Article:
To scrape them properly, remove the paint brushes from the vinegar and use a spatula to scrape away from leftover paint.
Step 3: Bring to the Boil Again
Boil the vinegar again if you feel like your bristles still need cleaning and the bristles don’t feel soft yet.
Step 4: Apply Conditioner
Once you’re satisfied that the paint brushes are clean, it’s time to add conditioner to the bristles. Once you’ve rubbed your chosen conditioner on the bristles, place the brushes into a plastic bag and add the bag into boiling water. The heat will help to condition the bristles for around an hour.
Step 5: Rinse the Brushes
Finally, rinse your paint brushes with water to remove any remaining conditioner until the bristles are soft.
Storing Your Painting Equipment
If you’ve been painting your living room or bedroom, the chances are that you still have leftover paint. Below we recommend how to best store it so that it doesn’t go to waste.
It’s important that your tinned paint is stored correctly and in a cool and dry environment such as a cupboard. Don’t keep the tinned paint in freezing temperatures, as this could damage the paint. If you choose to keep the paint outdoors or in your garage, keep it off the ground to protect it from extreme temperatures.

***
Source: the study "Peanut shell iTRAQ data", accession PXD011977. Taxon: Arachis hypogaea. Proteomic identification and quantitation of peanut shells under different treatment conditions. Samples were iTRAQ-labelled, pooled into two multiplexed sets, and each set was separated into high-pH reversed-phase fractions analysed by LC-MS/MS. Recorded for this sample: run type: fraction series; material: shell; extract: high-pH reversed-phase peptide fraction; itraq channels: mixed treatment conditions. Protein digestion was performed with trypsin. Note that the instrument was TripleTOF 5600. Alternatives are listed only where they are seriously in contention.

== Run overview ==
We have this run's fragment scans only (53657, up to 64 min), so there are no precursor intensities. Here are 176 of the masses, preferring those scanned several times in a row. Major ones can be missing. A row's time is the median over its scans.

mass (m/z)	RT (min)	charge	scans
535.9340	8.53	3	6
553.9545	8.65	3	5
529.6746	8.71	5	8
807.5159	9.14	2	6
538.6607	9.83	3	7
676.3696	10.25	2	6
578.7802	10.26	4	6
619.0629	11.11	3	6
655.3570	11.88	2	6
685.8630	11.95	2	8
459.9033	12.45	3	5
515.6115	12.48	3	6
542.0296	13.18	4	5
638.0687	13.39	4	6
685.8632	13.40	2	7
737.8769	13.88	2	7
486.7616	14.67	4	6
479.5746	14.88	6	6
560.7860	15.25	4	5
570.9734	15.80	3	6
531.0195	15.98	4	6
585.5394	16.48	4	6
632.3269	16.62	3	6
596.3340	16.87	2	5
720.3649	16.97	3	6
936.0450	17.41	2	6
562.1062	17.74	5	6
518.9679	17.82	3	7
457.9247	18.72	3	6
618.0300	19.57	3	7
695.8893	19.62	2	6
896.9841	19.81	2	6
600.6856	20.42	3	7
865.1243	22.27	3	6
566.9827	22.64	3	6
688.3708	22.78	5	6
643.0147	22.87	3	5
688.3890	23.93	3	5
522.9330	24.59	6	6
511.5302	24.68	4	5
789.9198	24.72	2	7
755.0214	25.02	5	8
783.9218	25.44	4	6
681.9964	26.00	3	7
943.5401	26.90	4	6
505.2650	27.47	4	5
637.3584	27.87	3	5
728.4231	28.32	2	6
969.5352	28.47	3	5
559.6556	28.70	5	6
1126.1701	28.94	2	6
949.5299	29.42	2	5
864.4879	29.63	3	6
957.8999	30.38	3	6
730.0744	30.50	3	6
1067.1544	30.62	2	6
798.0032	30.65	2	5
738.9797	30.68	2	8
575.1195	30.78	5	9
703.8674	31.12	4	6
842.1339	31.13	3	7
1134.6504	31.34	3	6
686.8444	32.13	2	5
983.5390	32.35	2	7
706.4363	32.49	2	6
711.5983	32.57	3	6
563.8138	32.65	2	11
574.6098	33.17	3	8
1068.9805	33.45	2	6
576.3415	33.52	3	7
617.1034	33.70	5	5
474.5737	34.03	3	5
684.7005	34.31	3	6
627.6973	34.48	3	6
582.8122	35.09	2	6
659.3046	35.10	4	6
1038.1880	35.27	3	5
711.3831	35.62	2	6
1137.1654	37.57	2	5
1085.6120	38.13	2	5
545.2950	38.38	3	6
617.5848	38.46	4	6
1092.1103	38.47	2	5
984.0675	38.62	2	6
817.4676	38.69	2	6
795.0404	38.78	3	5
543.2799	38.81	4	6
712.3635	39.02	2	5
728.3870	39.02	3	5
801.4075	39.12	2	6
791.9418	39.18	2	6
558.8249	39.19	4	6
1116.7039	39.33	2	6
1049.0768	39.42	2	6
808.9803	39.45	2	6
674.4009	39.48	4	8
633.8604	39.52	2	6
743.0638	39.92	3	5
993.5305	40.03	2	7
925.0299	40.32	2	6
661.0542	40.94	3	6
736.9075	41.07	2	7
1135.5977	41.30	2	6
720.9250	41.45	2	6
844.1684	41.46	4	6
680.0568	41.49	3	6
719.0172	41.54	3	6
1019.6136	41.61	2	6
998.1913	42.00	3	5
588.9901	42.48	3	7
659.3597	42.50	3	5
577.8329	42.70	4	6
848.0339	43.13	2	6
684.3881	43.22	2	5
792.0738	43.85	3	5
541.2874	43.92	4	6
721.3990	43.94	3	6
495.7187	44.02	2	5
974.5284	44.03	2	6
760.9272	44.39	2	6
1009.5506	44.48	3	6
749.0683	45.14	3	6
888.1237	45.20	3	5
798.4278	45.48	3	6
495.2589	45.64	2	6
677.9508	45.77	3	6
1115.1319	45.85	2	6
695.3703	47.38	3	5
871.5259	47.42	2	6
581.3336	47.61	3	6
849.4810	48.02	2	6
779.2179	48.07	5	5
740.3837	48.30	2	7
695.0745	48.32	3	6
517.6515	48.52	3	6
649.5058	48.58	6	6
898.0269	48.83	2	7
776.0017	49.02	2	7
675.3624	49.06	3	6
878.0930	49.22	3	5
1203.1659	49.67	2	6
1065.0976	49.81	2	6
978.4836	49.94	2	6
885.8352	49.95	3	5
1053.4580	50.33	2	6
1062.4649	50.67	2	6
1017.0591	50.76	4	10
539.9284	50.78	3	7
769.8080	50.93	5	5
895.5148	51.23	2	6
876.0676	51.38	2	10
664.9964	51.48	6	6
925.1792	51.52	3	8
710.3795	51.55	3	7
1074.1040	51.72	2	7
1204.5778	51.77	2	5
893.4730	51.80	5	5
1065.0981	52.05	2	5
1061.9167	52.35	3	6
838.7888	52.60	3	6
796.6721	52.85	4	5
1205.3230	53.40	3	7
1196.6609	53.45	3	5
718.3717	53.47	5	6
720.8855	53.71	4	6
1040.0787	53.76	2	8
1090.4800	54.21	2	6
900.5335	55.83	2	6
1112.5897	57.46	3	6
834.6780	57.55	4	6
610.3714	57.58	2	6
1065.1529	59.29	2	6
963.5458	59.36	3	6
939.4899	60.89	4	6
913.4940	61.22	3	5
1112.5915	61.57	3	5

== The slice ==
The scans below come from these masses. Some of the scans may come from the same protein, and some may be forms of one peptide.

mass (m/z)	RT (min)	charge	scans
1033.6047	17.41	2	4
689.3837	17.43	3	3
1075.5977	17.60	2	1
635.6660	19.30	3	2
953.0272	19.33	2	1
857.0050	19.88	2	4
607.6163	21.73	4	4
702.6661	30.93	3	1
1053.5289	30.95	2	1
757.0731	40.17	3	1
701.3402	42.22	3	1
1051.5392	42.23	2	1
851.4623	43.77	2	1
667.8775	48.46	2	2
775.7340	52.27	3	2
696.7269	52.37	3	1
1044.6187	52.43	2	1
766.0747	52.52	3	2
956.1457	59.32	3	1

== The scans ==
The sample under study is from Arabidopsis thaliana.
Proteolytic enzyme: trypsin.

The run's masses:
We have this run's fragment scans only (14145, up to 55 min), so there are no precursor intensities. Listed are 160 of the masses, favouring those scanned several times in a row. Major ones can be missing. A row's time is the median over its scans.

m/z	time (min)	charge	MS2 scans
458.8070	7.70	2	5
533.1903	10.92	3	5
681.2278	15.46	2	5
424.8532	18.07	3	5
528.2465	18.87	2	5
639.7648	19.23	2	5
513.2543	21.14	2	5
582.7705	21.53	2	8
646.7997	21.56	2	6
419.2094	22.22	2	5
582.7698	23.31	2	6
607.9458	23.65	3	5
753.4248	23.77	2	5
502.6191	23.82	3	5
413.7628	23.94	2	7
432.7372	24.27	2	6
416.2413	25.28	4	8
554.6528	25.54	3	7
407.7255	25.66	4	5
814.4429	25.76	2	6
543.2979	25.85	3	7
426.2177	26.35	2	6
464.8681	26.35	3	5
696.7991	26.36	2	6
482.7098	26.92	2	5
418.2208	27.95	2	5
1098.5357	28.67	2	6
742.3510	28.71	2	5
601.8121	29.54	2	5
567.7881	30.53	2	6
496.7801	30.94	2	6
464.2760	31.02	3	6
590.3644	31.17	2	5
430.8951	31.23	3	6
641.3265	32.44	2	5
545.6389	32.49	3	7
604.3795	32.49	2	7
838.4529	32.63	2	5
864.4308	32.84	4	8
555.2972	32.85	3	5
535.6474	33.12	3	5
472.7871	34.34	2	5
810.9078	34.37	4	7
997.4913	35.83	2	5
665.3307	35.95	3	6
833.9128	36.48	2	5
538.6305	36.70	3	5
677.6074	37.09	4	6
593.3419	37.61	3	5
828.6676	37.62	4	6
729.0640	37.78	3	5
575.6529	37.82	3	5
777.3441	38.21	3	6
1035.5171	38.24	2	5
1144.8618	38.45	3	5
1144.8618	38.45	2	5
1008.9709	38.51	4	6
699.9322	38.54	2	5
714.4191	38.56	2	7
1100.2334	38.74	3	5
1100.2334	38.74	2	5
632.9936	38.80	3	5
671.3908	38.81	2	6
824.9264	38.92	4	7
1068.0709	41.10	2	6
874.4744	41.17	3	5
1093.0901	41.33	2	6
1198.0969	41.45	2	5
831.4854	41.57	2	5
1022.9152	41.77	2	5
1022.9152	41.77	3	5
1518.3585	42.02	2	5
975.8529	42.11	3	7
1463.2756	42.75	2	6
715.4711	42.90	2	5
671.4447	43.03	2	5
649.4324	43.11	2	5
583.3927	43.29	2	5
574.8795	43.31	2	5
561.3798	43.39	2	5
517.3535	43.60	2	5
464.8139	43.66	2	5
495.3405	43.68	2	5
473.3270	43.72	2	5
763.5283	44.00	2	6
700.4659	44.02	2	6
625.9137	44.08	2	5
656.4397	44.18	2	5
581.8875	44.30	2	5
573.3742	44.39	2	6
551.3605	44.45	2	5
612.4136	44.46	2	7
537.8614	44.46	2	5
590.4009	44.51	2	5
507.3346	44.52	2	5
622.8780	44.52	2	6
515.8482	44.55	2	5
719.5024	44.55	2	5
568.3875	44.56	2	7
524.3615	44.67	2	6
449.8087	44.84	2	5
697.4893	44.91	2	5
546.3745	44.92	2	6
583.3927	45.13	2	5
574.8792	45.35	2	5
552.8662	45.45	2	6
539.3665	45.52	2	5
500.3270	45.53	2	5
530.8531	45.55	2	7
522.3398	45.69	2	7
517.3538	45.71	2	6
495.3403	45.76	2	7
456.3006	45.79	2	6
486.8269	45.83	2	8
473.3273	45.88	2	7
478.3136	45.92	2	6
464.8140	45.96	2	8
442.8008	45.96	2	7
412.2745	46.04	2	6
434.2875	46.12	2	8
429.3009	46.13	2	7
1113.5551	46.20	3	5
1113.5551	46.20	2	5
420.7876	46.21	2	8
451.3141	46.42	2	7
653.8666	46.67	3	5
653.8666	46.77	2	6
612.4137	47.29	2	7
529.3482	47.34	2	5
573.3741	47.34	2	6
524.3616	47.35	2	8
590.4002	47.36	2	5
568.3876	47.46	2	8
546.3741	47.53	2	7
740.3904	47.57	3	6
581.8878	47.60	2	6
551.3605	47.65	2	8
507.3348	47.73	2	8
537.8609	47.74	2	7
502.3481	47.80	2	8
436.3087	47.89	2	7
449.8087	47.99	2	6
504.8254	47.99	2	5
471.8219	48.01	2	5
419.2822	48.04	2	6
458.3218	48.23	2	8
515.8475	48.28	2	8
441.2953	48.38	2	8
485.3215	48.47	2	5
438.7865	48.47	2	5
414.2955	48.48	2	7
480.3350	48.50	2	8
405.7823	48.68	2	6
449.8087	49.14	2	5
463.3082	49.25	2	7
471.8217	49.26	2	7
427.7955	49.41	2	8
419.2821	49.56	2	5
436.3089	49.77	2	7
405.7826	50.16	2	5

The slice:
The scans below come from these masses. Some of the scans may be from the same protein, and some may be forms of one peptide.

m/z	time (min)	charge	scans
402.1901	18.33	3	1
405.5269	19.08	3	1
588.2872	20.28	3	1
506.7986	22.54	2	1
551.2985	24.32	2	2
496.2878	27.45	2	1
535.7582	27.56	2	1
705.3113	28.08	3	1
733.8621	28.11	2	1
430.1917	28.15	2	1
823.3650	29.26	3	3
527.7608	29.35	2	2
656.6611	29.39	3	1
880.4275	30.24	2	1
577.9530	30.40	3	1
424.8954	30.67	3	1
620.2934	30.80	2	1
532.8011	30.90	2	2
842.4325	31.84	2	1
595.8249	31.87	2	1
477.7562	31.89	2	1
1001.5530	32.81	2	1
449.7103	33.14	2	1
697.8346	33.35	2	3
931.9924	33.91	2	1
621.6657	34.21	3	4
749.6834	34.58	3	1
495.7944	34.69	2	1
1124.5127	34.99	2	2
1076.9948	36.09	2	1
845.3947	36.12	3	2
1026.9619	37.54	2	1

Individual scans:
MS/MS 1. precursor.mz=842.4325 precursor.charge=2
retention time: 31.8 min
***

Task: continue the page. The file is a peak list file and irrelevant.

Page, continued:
Storing Used Paint
If you have leftover used paint and it’s a shame to throw it away, you can retain this leftover, ensuring that you follow the correct procedures to keep it in tip-top condition.
Choose an Appropriate Container
The most important thing is to keep leftover paint in a container that can be sealed tightly to prevent air from coming into contact with it. If your existing paint tin is almost full, you can just leave the paint inside. However, if the tin isn’t full of paint, we recommend transferring the remaining paint to an airtight container that’s an ideal capacity for the amount you have left. For example, clean jars or plastic containers work well.
Leave a Note on the Container
Next, it’s time to label the container to remind yourself of the contents, including the colour as well as the date of when you last used it.
The Importance of Cleaning Brushes
Whether you choose to buy a store-bought brush cleaner or use dish soap, it’s important that you regularly wash your paint brushes. Keeping your brushes clean helps increase their longevity and avoids you dealing with bristles that become frayed.
Removing paint after every use is an important part of caring for your bristles to ensure that they remain soft to improve the flow when painting. Use gentle motions, following the natural direction of the bristles to prevent them from fraying.
Do you have any tips on caring for your brushes or have an effective way to clean paint from bristles? If so, we’d love to hear your tips in the comments below.